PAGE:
William Bridges

picture of William  Bridges

Assistant Professor of Japanese, East Asian Studies
School of Humanities

Ph.D., Princeton University

Email: wbridges@uci.edu

University of California, Irvine
468 Humanities Instructional Building
Mail Code: 6000
Irvine, CA 92697
Research Interests
Modern Japanese Literature, Cultural Studies, Race and Ethnic Studies
Research Abstract
My research is underpinned by a fairly straightforward question: what is the relationship between storytelling and identity, or: in what way is fiction an object of the humanities—one that tells us who we were, who we are, and who we might become? Walter Benjamin suggests that “traces of the storyteller cling to the story the way the handprints of the potter cling to the clay vessel.” My research considers how we mold ourselves onto stories, and how close readings of the stories we tell reveal the mechanisms of identity formation.

I am interested in a broad definition of storytelling. My intellectual home is at the intersection of modern Japanese literature, African American literature, and comparative literature. But Japanese rappers certainly tell stories, as do works of anime. As such, my research interests span from the classics of modern Japanese and African American literature to works of Japanese popular culture.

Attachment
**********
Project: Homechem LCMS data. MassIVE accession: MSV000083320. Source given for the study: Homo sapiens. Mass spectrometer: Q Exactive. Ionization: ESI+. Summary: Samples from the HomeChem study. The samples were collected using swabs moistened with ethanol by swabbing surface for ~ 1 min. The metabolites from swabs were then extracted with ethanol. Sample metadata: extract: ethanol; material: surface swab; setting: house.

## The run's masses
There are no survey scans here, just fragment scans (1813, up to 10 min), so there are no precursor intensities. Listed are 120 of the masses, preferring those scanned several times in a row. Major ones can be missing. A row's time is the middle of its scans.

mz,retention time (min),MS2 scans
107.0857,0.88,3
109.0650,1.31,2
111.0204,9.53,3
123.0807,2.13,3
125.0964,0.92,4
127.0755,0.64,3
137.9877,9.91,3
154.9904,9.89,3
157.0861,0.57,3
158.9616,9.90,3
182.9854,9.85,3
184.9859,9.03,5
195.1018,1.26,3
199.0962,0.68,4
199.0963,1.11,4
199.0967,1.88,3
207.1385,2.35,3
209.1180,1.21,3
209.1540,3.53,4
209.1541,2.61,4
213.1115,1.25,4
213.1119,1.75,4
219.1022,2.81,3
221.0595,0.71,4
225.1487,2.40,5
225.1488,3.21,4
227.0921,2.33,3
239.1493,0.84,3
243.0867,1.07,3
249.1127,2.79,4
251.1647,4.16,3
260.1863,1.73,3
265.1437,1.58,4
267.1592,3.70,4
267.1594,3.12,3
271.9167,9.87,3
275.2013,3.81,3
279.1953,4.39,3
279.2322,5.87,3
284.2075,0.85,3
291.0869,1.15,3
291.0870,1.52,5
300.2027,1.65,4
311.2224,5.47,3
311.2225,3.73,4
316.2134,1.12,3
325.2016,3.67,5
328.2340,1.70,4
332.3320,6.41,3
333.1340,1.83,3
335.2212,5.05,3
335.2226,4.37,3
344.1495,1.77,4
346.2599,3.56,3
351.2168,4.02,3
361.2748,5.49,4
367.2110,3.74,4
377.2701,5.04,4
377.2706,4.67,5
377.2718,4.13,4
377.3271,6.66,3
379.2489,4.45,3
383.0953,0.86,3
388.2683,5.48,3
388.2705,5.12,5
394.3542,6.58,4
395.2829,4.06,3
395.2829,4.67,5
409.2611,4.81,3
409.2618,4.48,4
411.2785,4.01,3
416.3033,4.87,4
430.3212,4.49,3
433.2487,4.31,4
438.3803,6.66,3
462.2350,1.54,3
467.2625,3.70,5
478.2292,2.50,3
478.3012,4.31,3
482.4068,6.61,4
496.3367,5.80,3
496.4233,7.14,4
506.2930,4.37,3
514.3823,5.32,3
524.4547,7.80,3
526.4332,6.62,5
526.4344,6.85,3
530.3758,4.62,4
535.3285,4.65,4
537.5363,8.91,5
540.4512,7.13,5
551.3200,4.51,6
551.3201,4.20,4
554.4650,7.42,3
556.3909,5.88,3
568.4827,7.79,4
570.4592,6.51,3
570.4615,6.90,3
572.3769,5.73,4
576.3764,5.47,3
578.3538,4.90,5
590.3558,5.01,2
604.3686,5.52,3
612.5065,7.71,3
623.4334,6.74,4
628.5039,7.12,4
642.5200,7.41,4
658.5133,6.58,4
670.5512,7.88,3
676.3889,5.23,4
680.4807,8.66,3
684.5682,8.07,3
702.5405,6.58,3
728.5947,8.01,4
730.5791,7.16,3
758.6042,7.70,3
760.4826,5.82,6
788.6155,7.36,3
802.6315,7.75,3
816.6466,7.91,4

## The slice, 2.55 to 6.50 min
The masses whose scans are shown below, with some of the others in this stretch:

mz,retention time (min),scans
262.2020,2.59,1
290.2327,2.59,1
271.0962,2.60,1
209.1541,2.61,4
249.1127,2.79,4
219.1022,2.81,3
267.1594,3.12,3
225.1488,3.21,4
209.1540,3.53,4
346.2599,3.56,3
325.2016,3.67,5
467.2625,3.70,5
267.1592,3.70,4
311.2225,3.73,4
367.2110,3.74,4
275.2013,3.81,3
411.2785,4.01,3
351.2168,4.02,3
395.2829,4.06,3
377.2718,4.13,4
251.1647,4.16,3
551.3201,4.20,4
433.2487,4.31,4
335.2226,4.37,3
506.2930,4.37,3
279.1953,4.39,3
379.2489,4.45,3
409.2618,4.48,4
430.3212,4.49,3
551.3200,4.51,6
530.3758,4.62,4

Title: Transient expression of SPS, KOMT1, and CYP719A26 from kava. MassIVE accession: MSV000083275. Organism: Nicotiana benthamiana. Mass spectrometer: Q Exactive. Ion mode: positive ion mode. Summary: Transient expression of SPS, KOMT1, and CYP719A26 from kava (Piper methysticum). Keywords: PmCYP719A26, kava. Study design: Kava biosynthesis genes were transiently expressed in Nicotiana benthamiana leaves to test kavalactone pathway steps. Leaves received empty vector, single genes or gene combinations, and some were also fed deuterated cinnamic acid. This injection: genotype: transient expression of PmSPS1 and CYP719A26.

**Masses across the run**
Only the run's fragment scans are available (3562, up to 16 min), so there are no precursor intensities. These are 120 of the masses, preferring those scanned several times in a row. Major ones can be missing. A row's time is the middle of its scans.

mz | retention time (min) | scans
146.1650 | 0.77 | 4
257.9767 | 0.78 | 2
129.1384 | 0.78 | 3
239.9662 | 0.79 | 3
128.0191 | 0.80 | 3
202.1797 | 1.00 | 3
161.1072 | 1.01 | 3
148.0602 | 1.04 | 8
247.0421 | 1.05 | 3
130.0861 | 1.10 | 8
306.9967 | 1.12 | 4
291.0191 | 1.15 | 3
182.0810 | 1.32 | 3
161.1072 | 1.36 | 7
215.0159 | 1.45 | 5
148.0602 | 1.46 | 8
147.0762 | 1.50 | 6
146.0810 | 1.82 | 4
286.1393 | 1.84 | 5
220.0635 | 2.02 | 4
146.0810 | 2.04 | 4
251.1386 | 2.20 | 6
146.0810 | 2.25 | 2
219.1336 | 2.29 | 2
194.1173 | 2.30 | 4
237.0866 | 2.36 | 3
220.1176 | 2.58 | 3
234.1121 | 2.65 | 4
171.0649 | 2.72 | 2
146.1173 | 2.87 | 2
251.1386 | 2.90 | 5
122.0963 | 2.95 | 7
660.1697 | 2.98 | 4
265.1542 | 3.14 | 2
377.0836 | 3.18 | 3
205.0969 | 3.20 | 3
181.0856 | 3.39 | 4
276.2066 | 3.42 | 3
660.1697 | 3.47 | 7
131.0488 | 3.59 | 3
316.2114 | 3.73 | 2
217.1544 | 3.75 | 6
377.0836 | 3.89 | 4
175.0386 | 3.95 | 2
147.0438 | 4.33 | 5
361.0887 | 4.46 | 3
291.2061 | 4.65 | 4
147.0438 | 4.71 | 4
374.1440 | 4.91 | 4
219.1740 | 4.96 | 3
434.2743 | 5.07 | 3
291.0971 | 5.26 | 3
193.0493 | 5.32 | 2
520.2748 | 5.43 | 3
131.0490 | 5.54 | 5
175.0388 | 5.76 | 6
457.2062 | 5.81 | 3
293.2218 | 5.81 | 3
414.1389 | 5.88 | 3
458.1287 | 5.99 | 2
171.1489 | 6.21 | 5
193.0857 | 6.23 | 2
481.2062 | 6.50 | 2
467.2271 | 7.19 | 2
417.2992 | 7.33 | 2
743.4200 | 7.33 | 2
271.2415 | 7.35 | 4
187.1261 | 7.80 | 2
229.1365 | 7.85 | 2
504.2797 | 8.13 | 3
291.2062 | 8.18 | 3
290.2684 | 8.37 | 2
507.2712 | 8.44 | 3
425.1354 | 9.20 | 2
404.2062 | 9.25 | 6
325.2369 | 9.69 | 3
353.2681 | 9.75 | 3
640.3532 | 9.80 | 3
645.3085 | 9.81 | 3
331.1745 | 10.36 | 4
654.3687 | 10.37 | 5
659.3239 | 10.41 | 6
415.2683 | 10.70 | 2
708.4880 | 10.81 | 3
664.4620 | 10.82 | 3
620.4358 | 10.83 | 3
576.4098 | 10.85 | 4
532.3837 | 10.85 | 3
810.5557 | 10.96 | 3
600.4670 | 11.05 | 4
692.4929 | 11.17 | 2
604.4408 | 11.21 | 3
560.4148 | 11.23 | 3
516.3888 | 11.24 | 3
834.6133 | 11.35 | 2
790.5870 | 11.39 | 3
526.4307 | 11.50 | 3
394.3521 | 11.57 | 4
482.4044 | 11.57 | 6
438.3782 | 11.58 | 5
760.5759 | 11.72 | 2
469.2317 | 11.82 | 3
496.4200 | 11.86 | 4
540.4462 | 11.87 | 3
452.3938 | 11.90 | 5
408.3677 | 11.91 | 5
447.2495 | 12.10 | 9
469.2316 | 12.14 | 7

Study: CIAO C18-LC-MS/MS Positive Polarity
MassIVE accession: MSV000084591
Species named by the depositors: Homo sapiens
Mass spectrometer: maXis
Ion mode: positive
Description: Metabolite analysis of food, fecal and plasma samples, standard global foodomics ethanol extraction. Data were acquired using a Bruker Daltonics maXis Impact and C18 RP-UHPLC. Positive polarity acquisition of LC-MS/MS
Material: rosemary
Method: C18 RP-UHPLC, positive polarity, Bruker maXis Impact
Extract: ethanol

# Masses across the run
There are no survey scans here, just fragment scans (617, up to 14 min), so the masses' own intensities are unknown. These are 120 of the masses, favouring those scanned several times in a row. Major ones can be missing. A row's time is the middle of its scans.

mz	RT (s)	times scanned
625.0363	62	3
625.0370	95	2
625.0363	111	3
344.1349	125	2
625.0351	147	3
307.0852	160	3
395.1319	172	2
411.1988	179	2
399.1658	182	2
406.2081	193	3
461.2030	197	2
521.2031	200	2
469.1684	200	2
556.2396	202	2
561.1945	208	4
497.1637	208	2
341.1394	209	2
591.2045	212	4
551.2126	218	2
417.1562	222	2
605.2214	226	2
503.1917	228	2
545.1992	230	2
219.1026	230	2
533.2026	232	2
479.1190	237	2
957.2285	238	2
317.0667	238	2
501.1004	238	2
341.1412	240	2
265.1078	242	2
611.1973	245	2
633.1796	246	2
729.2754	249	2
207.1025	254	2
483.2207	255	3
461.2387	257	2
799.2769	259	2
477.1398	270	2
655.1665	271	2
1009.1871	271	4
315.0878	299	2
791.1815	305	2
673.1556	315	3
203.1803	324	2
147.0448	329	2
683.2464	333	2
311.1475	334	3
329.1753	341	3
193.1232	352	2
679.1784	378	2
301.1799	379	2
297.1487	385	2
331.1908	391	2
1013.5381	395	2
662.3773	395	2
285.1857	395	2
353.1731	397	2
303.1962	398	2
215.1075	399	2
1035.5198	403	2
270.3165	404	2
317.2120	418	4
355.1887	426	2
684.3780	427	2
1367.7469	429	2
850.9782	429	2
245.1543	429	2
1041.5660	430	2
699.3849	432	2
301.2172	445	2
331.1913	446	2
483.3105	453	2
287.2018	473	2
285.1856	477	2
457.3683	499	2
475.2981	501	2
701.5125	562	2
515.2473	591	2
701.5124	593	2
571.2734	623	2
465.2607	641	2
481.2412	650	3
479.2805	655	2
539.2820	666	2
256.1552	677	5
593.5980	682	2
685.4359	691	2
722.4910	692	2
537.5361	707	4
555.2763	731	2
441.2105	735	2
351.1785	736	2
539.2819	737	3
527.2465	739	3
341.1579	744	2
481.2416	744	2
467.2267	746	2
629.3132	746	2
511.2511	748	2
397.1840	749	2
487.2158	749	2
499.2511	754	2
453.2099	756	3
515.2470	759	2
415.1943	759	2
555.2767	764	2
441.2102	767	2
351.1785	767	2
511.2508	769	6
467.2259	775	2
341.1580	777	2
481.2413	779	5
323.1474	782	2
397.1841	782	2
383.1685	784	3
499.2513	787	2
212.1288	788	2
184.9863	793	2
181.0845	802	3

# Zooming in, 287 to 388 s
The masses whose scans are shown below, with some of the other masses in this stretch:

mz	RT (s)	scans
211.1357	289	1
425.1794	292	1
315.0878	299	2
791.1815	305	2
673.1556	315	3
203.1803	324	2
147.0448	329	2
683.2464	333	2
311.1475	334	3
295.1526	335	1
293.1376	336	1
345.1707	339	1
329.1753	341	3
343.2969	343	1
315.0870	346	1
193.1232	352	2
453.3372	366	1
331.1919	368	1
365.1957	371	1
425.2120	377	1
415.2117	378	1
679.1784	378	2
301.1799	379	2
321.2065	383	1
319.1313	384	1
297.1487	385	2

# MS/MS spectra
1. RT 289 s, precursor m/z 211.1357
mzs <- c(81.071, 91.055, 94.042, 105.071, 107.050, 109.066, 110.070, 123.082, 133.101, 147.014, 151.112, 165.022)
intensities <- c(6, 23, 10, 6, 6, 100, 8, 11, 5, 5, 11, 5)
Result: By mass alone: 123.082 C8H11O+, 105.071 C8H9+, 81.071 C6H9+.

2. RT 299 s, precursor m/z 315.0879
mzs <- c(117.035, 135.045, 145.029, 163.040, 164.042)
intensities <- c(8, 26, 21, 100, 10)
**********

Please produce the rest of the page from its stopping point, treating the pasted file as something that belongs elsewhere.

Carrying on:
I am particularly interested in studies of the “Black Pacific,” which consider the ebb and flow of black people, thought, and culture throughout the Pacific. My previous research—which includes an article on Nobel laureate Oe Kenzaburo’s writing of Afro-Japanese existentialism, an essay on the reception history of Little Black Sambo in Japan, an edited volume entitled Two Haiku and a Microphone: Traveling Texts and Afro-Japanese Cultural Exchange, and the forthcoming Playing in the Shadows: Fictions of Race and Blackness in Postwar Japanese Literature—has investigated the place of fiction in the construction of racial and ethnic identities.

If Playing in the Shadows considers fictions of race, my next research project will consider visions of race (in photography, commercials, anime, et cetera). A representative publication here is “The Past Tense and the Future Perfect: The Postmodern Play of Watanabe Shin’ichiro and the Coming Community,” forthcoming in the Journal of Popular Culture.

I am always interested in good conversation; potential colleagues and students are welcome to contact me at the address above.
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